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Hanging in There with Hoyas

By Audrey Stallsmith


Most hoyas are obstinately persistent plants.  You can scarcely kill them.

Tovah Martin, The Essence of Paradise

When bringing my tropical plants indoors for the winter, I always plunk the dangly hoyas down on a north-facing windowsill because they are among the few plants which can thrive under such conditions.  In fact, they are more likely to bloom if treated poorly and kept pot bound in indirect light under somewhat dry  conditions.

Related to milkweeds and called wax plants for their glossy leaves and flowers---or sometimes honey plants for the drop of liquid at the center of each flower---hoyas grow slowly and may take years to come into bloom.   Their waxy “stars within stars” are so perfectly shaped that the plant stands for “sculpture” in the Language of Flowers.

Introduced to the gardening world at the beginning of the 1800s, hoyas originated in tropical Asia and Australia, with most types being hardy only in USDA zones 10 and 11.  They were named for gardener Thomas Hoy, who grew hothouse plants for the Duke of Northumberland in the late 1700s and early 1800s.  The most popular species, carnosa, means “fleshy.”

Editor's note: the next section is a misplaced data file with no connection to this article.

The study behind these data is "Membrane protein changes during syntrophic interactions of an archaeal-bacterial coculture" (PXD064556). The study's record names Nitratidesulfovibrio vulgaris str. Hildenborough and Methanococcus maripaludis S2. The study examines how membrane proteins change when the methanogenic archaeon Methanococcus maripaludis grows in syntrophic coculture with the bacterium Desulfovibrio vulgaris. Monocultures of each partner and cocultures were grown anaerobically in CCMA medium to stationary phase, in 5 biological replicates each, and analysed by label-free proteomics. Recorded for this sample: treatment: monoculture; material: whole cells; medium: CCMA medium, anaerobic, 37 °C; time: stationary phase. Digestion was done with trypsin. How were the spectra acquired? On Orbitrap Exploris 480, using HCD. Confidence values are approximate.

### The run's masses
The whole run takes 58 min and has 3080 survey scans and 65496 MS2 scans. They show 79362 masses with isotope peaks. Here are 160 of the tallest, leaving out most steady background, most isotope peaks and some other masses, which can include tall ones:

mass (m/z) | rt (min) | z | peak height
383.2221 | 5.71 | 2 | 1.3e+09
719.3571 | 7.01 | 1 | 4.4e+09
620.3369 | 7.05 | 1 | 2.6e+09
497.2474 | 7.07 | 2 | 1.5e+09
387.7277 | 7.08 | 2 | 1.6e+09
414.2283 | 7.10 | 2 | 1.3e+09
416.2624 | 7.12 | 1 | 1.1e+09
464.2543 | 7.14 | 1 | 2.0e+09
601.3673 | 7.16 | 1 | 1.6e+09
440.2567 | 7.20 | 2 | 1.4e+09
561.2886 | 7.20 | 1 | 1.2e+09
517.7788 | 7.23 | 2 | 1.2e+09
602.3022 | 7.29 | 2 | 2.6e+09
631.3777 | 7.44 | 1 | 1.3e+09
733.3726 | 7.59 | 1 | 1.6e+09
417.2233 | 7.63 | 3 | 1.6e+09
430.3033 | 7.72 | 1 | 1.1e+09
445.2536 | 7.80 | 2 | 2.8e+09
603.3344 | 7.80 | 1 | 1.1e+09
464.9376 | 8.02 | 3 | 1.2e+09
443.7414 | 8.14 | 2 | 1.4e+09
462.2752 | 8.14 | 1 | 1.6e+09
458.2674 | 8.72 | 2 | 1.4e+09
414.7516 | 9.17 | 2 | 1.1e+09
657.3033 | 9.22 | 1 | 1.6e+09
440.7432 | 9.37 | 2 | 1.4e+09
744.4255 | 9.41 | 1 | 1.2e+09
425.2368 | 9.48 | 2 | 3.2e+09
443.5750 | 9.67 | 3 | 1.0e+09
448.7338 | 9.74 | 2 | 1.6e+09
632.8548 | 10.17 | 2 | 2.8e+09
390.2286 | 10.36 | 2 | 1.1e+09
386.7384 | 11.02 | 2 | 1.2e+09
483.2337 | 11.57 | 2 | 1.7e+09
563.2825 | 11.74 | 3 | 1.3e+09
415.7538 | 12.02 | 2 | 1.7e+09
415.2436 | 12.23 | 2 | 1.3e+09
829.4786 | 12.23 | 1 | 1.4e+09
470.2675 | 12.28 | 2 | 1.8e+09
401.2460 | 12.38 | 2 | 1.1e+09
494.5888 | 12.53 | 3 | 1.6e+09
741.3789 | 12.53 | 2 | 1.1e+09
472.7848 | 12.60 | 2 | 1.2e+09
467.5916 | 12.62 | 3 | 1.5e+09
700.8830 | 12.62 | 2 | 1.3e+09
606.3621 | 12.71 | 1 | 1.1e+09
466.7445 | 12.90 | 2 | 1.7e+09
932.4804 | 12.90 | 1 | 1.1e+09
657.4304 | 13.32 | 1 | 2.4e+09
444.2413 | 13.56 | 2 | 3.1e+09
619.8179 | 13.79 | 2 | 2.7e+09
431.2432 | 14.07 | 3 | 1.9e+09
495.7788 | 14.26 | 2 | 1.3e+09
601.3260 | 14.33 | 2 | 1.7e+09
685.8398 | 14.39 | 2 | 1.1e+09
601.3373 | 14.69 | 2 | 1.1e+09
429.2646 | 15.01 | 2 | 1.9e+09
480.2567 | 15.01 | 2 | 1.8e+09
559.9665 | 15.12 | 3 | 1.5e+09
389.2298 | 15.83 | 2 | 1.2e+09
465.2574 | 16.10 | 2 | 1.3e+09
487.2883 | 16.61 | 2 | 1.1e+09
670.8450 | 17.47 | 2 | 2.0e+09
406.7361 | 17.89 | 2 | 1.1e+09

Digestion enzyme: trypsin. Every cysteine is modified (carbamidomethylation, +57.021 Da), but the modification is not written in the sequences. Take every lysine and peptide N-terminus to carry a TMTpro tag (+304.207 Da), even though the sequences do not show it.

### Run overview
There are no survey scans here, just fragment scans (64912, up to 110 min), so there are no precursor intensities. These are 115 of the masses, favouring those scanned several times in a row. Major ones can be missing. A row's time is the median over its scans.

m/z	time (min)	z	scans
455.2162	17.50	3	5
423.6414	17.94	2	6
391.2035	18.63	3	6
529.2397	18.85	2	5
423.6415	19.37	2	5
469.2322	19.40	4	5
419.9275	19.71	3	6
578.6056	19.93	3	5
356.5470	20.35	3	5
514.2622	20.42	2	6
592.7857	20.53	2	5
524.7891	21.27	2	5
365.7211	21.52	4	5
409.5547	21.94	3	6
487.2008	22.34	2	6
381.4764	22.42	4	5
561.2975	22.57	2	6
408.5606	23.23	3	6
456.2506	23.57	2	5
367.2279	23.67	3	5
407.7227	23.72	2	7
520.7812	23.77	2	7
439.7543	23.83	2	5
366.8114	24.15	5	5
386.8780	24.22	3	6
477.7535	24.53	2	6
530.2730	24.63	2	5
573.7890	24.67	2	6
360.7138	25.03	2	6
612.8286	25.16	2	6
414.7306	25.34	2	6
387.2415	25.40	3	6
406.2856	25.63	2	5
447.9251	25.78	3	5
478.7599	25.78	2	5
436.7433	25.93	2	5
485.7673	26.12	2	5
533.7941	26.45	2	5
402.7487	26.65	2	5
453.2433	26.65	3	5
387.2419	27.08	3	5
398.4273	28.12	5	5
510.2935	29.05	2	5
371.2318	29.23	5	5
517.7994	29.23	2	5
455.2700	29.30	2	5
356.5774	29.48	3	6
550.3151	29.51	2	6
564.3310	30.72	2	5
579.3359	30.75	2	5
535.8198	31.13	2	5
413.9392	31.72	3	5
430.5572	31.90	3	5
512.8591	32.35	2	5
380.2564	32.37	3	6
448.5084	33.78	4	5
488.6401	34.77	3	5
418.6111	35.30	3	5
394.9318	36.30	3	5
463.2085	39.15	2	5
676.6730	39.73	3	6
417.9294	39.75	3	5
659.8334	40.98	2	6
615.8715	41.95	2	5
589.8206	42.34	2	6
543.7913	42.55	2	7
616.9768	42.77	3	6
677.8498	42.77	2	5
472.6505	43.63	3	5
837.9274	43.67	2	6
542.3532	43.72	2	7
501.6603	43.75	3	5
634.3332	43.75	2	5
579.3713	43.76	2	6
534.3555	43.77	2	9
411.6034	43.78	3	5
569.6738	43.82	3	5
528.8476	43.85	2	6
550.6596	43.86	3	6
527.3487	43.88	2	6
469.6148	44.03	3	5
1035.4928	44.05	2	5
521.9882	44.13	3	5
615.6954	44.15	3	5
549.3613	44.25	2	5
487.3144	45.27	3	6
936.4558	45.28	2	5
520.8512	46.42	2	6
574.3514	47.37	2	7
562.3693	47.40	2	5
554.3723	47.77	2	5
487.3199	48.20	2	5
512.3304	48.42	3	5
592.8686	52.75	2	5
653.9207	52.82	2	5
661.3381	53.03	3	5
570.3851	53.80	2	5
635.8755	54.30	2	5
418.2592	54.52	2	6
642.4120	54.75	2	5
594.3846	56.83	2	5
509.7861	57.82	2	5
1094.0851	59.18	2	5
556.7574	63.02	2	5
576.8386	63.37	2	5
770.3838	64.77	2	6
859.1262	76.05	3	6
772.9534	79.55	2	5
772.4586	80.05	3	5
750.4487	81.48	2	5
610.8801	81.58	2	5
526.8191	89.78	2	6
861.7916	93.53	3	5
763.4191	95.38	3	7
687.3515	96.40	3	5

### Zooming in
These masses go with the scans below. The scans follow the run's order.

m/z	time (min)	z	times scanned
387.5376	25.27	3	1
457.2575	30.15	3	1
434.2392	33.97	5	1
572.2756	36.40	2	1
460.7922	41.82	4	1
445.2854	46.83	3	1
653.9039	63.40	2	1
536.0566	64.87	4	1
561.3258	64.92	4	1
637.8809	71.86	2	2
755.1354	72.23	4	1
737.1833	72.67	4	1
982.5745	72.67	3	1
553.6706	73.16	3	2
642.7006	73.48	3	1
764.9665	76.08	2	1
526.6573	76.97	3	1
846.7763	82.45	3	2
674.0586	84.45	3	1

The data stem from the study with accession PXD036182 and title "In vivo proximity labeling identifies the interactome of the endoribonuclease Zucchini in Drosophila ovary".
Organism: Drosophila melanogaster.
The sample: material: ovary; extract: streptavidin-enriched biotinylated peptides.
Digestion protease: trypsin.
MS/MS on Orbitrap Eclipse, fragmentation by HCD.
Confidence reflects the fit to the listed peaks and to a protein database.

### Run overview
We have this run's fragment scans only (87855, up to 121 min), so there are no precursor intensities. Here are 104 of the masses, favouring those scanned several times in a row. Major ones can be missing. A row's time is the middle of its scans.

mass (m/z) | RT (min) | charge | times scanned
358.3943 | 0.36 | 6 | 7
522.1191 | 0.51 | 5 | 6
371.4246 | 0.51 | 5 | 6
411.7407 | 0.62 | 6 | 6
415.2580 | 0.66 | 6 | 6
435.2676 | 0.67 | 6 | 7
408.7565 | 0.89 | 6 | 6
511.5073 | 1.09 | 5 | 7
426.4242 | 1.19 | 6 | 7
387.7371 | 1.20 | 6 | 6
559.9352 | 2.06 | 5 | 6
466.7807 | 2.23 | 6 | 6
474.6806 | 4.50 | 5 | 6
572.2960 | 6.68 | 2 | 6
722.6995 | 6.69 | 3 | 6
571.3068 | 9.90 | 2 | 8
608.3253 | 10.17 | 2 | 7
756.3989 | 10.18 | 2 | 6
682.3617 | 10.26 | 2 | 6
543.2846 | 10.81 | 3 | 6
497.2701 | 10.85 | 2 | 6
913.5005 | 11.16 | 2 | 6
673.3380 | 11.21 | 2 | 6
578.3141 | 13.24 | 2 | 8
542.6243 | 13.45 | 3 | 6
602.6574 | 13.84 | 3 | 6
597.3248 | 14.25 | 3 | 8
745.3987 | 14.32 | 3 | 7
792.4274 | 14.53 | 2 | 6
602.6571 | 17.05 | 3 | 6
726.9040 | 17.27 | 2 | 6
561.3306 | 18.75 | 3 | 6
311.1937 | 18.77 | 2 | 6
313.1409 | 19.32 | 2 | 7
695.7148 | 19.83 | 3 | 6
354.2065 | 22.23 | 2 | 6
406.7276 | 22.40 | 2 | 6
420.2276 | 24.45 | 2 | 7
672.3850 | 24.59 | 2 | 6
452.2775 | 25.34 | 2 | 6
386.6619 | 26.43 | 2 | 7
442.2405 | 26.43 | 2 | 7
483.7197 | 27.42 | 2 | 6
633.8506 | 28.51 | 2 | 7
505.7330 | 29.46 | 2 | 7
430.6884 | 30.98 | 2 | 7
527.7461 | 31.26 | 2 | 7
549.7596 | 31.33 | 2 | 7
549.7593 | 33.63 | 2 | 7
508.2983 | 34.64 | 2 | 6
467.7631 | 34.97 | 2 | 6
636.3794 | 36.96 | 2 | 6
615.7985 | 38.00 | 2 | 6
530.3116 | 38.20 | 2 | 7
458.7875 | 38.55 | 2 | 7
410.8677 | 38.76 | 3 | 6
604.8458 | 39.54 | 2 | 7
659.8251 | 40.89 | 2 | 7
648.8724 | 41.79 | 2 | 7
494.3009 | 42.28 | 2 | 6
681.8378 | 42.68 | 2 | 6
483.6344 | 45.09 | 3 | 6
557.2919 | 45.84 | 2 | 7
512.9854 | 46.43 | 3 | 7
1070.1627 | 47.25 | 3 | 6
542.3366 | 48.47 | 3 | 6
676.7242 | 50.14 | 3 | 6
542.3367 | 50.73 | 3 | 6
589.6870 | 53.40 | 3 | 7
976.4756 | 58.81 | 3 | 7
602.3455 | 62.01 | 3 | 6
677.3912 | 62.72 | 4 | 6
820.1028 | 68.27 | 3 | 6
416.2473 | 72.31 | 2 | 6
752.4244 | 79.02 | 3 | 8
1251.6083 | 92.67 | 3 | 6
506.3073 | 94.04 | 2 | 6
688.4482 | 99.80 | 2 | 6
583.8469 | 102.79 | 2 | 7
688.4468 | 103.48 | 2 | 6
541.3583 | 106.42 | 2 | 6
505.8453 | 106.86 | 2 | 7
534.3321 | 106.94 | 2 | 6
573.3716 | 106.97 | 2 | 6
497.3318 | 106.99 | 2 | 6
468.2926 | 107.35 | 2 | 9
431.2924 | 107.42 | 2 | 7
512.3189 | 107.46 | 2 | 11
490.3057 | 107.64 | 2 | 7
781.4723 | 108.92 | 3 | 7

Cuttings from hoyas will root easily if allowed to dry out for a few days before being potted up.  Even leaves will root easily, but I found out the hard way they may just sit there and make no effort to send out further shoots.  So be sure that you root a piece of stem rather than leaves.

When my plain-leafed hoya blooms, it does so while on the front porch during the summer months.  My variegated one has yet to flower, but is worth growing just for its colorful foliage.  Be careful that you don’t remove the flower "stems" after the flowers drop off, because the plant makes new flowers on the same “spurs” the following year.

Yes, the never-in-a-hurry hoya may “hang tough” for several years before it rewards you with blooms.  But you can rest assured that it won’t be much trouble in the meantime! 


Hoya carnosa image is from an 1805 issue of Curtis's Botanical Magazine, courtesy of